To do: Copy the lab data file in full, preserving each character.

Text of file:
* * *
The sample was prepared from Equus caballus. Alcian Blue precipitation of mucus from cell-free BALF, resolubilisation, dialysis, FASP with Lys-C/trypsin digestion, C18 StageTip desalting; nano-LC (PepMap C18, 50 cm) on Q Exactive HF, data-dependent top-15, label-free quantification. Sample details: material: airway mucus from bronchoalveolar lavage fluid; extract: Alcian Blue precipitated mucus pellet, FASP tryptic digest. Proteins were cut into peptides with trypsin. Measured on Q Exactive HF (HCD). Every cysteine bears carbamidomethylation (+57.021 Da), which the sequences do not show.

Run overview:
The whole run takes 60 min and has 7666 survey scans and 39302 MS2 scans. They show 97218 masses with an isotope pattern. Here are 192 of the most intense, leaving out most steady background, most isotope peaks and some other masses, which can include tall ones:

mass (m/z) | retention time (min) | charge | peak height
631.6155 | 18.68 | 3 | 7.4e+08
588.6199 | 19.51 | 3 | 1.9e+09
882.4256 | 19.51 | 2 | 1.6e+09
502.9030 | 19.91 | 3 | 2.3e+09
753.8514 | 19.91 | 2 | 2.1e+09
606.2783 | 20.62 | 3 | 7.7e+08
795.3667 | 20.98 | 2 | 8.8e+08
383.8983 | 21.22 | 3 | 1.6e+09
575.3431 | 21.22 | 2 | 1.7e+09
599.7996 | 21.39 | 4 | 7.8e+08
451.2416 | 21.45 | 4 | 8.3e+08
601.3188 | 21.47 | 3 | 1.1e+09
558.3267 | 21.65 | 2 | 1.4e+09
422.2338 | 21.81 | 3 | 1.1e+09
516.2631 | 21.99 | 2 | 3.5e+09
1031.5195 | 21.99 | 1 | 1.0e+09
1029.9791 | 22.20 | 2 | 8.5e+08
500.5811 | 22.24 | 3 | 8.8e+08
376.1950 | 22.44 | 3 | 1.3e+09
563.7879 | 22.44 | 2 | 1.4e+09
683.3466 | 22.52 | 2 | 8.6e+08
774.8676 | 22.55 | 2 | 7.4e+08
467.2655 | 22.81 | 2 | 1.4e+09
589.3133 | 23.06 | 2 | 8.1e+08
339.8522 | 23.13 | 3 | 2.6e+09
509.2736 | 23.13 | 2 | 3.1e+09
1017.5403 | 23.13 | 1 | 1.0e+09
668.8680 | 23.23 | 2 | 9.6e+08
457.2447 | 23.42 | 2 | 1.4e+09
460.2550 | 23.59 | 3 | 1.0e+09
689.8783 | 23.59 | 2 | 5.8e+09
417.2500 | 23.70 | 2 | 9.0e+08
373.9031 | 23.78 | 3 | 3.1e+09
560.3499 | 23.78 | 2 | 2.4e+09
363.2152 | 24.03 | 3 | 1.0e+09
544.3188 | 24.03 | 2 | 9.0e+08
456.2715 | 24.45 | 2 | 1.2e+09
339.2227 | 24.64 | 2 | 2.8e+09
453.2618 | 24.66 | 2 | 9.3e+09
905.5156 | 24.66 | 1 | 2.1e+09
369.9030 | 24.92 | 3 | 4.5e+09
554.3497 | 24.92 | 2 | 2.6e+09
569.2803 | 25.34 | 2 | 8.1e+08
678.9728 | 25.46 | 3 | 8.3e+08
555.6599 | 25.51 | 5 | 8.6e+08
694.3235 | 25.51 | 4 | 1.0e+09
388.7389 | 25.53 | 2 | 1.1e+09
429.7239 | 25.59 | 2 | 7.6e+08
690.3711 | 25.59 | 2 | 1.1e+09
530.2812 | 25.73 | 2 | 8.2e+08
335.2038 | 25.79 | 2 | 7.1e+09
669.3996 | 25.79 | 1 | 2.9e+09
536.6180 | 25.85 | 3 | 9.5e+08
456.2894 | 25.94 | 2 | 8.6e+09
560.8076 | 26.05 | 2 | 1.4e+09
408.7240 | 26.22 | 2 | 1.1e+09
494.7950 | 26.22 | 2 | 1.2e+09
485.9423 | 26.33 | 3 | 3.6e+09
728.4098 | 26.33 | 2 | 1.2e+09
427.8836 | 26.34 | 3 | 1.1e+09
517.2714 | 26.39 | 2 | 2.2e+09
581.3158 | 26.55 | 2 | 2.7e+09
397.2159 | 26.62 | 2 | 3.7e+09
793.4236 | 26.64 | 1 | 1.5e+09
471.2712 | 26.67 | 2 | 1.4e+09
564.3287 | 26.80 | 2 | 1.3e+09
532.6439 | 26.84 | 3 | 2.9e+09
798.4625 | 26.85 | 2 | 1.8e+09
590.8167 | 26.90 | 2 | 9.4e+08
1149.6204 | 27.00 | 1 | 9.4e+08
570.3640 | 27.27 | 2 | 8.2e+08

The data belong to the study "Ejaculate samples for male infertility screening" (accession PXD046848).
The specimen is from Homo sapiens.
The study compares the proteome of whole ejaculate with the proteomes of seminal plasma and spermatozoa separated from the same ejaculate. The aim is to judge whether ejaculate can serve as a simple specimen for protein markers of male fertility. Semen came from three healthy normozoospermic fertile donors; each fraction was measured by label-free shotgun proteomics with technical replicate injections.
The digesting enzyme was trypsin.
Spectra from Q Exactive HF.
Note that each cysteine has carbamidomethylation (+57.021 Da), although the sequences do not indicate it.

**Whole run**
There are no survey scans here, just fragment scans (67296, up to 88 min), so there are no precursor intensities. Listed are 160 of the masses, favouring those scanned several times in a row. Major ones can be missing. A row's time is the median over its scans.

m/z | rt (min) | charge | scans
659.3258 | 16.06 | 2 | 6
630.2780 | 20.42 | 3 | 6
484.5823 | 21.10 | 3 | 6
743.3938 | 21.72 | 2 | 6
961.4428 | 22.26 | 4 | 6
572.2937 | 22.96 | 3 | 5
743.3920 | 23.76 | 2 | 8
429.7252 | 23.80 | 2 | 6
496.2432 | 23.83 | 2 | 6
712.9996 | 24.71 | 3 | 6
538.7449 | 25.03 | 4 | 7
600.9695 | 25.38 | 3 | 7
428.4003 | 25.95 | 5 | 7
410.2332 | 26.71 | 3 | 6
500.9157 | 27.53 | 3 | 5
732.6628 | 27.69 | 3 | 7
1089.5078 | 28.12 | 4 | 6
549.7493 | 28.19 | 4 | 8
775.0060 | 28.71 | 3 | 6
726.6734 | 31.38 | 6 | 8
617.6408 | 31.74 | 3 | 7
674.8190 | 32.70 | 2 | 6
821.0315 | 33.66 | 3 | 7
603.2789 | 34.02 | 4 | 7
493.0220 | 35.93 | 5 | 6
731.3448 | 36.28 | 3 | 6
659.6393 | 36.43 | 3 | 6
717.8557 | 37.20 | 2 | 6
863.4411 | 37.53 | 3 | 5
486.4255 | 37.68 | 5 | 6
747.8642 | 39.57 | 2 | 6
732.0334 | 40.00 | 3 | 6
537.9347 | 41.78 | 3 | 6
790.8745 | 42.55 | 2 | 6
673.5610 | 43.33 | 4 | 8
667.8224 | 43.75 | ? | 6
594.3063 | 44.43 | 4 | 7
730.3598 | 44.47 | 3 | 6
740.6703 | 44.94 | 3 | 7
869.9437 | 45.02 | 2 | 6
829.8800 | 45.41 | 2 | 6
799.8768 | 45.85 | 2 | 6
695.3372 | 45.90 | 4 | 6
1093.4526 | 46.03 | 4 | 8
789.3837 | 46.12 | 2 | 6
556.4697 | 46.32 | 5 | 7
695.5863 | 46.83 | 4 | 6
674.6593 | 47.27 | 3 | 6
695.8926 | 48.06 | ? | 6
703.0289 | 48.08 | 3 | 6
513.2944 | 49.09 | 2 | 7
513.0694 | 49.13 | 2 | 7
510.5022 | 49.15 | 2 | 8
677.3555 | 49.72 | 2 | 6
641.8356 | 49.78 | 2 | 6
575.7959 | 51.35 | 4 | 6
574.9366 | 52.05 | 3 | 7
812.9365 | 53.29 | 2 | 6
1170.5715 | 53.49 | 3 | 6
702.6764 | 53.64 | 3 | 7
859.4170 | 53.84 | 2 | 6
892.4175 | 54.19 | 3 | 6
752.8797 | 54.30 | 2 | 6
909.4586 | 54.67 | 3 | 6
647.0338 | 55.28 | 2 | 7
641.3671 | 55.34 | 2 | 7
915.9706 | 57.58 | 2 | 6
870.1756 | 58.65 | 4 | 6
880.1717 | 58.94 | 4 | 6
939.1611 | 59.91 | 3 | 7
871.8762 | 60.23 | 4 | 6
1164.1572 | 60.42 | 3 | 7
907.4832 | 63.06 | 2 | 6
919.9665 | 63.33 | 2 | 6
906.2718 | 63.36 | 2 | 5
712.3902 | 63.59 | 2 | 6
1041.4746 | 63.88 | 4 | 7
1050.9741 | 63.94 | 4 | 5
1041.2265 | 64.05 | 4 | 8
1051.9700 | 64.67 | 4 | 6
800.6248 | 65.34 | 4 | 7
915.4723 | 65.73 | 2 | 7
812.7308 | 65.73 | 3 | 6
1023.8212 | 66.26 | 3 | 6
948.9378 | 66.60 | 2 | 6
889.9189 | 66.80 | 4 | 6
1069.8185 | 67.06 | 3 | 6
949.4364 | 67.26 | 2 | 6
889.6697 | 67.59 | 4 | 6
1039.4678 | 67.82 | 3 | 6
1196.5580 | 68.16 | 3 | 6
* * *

The sample was prepared from Equus caballus. Alcian Blue precipitation of mucus from cell-free BALF, resolubilisation, dialysis, FASP with Lys-C/trypsin digestion, C18 StageTip desalting; nano-LC (PepMap C18, 50 cm) on Q Exactive HF, data-dependent top-15, label-free quantification. Sample details: material: airway mucus from bronchoalveolar lavage fluid; extract: Alcian Blue precipitated mucus pellet, FASP tryptic digest. Proteins were cut into peptides with trypsin. Measured on Q Exactive HF (HCD). Every cysteine bears carbamidomethylation (+57.021 Da), which the sequences do not show.

Run overview:
The whole run takes 60 min and has 7666 survey scans and 39302 MS2 scans. They show 97218 masses with an isotope pattern. Here are 192 of the most intense, leaving out most steady background, most isotope peaks and some other masses, which can include tall ones:

mass (m/z) | retention time (min) | charge | peak height
631.6155 | 18.68 | 3 | 7.4e+08
588.6199 | 19.51 | 3 | 1.9e+09
882.4256 | 19.51 | 2 | 1.6e+09
502.9030 | 19.91 | 3 | 2.3e+09
753.8514 | 19.91 | 2 | 2.1e+09
606.2783 | 20.62 | 3 | 7.7e+08
795.3667 | 20.98 | 2 | 8.8e+08
383.8983 | 21.22 | 3 | 1.6e+09
575.3431 | 21.22 | 2 | 1.7e+09
599.7996 | 21.39 | 4 | 7.8e+08
451.2416 | 21.45 | 4 | 8.3e+08
601.3188 | 21.47 | 3 | 1.1e+09
558.3267 | 21.65 | 2 | 1.4e+09
422.2338 | 21.81 | 3 | 1.1e+09
516.2631 | 21.99 | 2 | 3.5e+09
1031.5195 | 21.99 | 1 | 1.0e+09
1029.9791 | 22.20 | 2 | 8.5e+08
500.5811 | 22.24 | 3 | 8.8e+08
376.1950 | 22.44 | 3 | 1.3e+09
563.7879 | 22.44 | 2 | 1.4e+09
683.3466 | 22.52 | 2 | 8.6e+08
774.8676 | 22.55 | 2 | 7.4e+08
467.2655 | 22.81 | 2 | 1.4e+09
589.3133 | 23.06 | 2 | 8.1e+08
339.8522 | 23.13 | 3 | 2.6e+09
509.2736 | 23.13 | 2 | 3.1e+09
1017.5403 | 23.13 | 1 | 1.0e+09
668.8680 | 23.23 | 2 | 9.6e+08
457.2447 | 23.42 | 2 | 1.4e+09
460.2550 | 23.59 | 3 | 1.0e+09
689.8783 | 23.59 | 2 | 5.8e+09
417.2500 | 23.70 | 2 | 9.0e+08
373.9031 | 23.78 | 3 | 3.1e+09
560.3499 | 23.78 | 2 | 2.4e+09
363.2152 | 24.03 | 3 | 1.0e+09
544.3188 | 24.03 | 2 | 9.0e+08
456.2715 | 24.45 | 2 | 1.2e+09
339.2227 | 24.64 | 2 | 2.8e+09
453.2618 | 24.66 | 2 | 9.3e+09
905.5156 | 24.66 | 1 | 2.1e+09
369.9030 | 24.92 | 3 | 4.5e+09
554.3497 | 24.92 | 2 | 2.6e+09
569.2803 | 25.34 | 2 | 8.1e+08
678.9728 | 25.46 | 3 | 8.3e+08
555.6599 | 25.51 | 5 | 8.6e+08
694.3235 | 25.51 | 4 | 1.0e+09
388.7389 | 25.53 | 2 | 1.1e+09
429.7239 | 25.59 | 2 | 7.6e+08
690.3711 | 25.59 | 2 | 1.1e+09
530.2812 | 25.73 | 2 | 8.2e+08
335.2038 | 25.79 | 2 | 7.1e+09
669.3996 | 25.79 | 1 | 2.9e+09
536.6180 | 25.85 | 3 | 9.5e+08
456.2894 | 25.94 | 2 | 8.6e+09
560.8076 | 26.05 | 2 | 1.4e+09
408.7240 | 26.22 | 2 | 1.1e+09
494.7950 | 26.22 | 2 | 1.2e+09
485.9423 | 26.33 | 3 | 3.6e+09
728.4098 | 26.33 | 2 | 1.2e+09
427.8836 | 26.34 | 3 | 1.1e+09
517.2714 | 26.39 | 2 | 2.2e+09
581.3158 | 26.55 | 2 | 2.7e+09
397.2159 | 26.62 | 2 | 3.7e+09
793.4236 | 26.64 | 1 | 1.5e+09
471.2712 | 26.67 | 2 | 1.4e+09
564.3287 | 26.80 | 2 | 1.3e+09
532.6439 | 26.84 | 3 | 2.9e+09
798.4625 | 26.85 | 2 | 1.8e+09
590.8167 | 26.90 | 2 | 9.4e+08
1149.6204 | 27.00 | 1 | 9.4e+08
570.3640 | 27.27 | 2 | 8.2e+08

The data belong to the study "Ejaculate samples for male infertility screening" (accession PXD046848).
The specimen is from Homo sapiens.
The study compares the proteome of whole ejaculate with the proteomes of seminal plasma and spermatozoa separated from the same ejaculate. The aim is to judge whether ejaculate can serve as a simple specimen for protein markers of male fertility. Semen came from three healthy normozoospermic fertile donors; each fraction was measured by label-free shotgun proteomics with technical replicate injections.
The digesting enzyme was trypsin.
Spectra from Q Exactive HF.
Note that each cysteine has carbamidomethylation (+57.021 Da), although the sequences do not indicate it.

**Whole run**
There are no survey scans here, just fragment scans (67296, up to 88 min), so there are no precursor intensities. Listed are 160 of the masses, favouring those scanned several times in a row. Major ones can be missing. A row's time is the median over its scans.

m/z | rt (min) | charge | scans
659.3258 | 16.06 | 2 | 6
630.2780 | 20.42 | 3 | 6
484.5823 | 21.10 | 3 | 6
743.3938 | 21.72 | 2 | 6
961.4428 | 22.26 | 4 | 6
572.2937 | 22.96 | 3 | 5
743.3920 | 23.76 | 2 | 8
429.7252 | 23.80 | 2 | 6
496.2432 | 23.83 | 2 | 6
712.9996 | 24.71 | 3 | 6
538.7449 | 25.03 | 4 | 7
600.9695 | 25.38 | 3 | 7
428.4003 | 25.95 | 5 | 7
410.2332 | 26.71 | 3 | 6
500.9157 | 27.53 | 3 | 5
732.6628 | 27.69 | 3 | 7
1089.5078 | 28.12 | 4 | 6
549.7493 | 28.19 | 4 | 8
775.0060 | 28.71 | 3 | 6
726.6734 | 31.38 | 6 | 8
617.6408 | 31.74 | 3 | 7
674.8190 | 32.70 | 2 | 6
821.0315 | 33.66 | 3 | 7
603.2789 | 34.02 | 4 | 7
493.0220 | 35.93 | 5 | 6
731.3448 | 36.28 | 3 | 6
659.6393 | 36.43 | 3 | 6
717.8557 | 37.20 | 2 | 6
863.4411 | 37.53 | 3 | 5
486.4255 | 37.68 | 5 | 6
747.8642 | 39.57 | 2 | 6
732.0334 | 40.00 | 3 | 6
537.9347 | 41.78 | 3 | 6
790.8745 | 42.55 | 2 | 6
673.5610 | 43.33 | 4 | 8
667.8224 | 43.75 | ? | 6
594.3063 | 44.43 | 4 | 7
730.3598 | 44.47 | 3 | 6
740.6703 | 44.94 | 3 | 7
869.9437 | 45.02 | 2 | 6
829.8800 | 45.41 | 2 | 6
799.8768 | 45.85 | 2 | 6
695.3372 | 45.90 | 4 | 6
1093.4526 | 46.03 | 4 | 8
789.3837 | 46.12 | 2 | 6
556.4697 | 46.32 | 5 | 7
695.5863 | 46.83 | 4 | 6
674.6593 | 47.27 | 3 | 6
695.8926 | 48.06 | ? | 6
703.0289 | 48.08 | 3 | 6
513.2944 | 49.09 | 2 | 7
513.0694 | 49.13 | 2 | 7
510.5022 | 49.15 | 2 | 8
677.3555 | 49.72 | 2 | 6
641.8356 | 49.78 | 2 | 6
575.7959 | 51.35 | 4 | 6
574.9366 | 52.05 | 3 | 7
812.9365 | 53.29 | 2 | 6
1170.5715 | 53.49 | 3 | 6
702.6764 | 53.64 | 3 | 7
859.4170 | 53.84 | 2 | 6
892.4175 | 54.19 | 3 | 6
752.8797 | 54.30 | 2 | 6
909.4586 | 54.67 | 3 | 6
647.0338 | 55.28 | 2 | 7
641.3671 | 55.34 | 2 | 7
915.9706 | 57.58 | 2 | 6
870.1756 | 58.65 | 4 | 6
880.1717 | 58.94 | 4 | 6
939.1611 | 59.91 | 3 | 7
871.8762 | 60.23 | 4 | 6
1164.1572 | 60.42 | 3 | 7
907.4832 | 63.06 | 2 | 6
919.9665 | 63.33 | 2 | 6
906.2718 | 63.36 | 2 | 5
712.3902 | 63.59 | 2 | 6
1041.4746 | 63.88 | 4 | 7
1050.9741 | 63.94 | 4 | 5
1041.2265 | 64.05 | 4 | 8
1051.9700 | 64.67 | 4 | 6
800.6248 | 65.34 | 4 | 7
915.4723 | 65.73 | 2 | 7
812.7308 | 65.73 | 3 | 6
1023.8212 | 66.26 | 3 | 6
948.9378 | 66.60 | 2 | 6
889.9189 | 66.80 | 4 | 6
1069.8185 | 67.06 | 3 | 6
949.4364 | 67.26 | 2 | 6
889.6697 | 67.59 | 4 | 6
1039.4678 | 67.82 | 3 | 6
1196.5580 | 68.16 | 3 | 6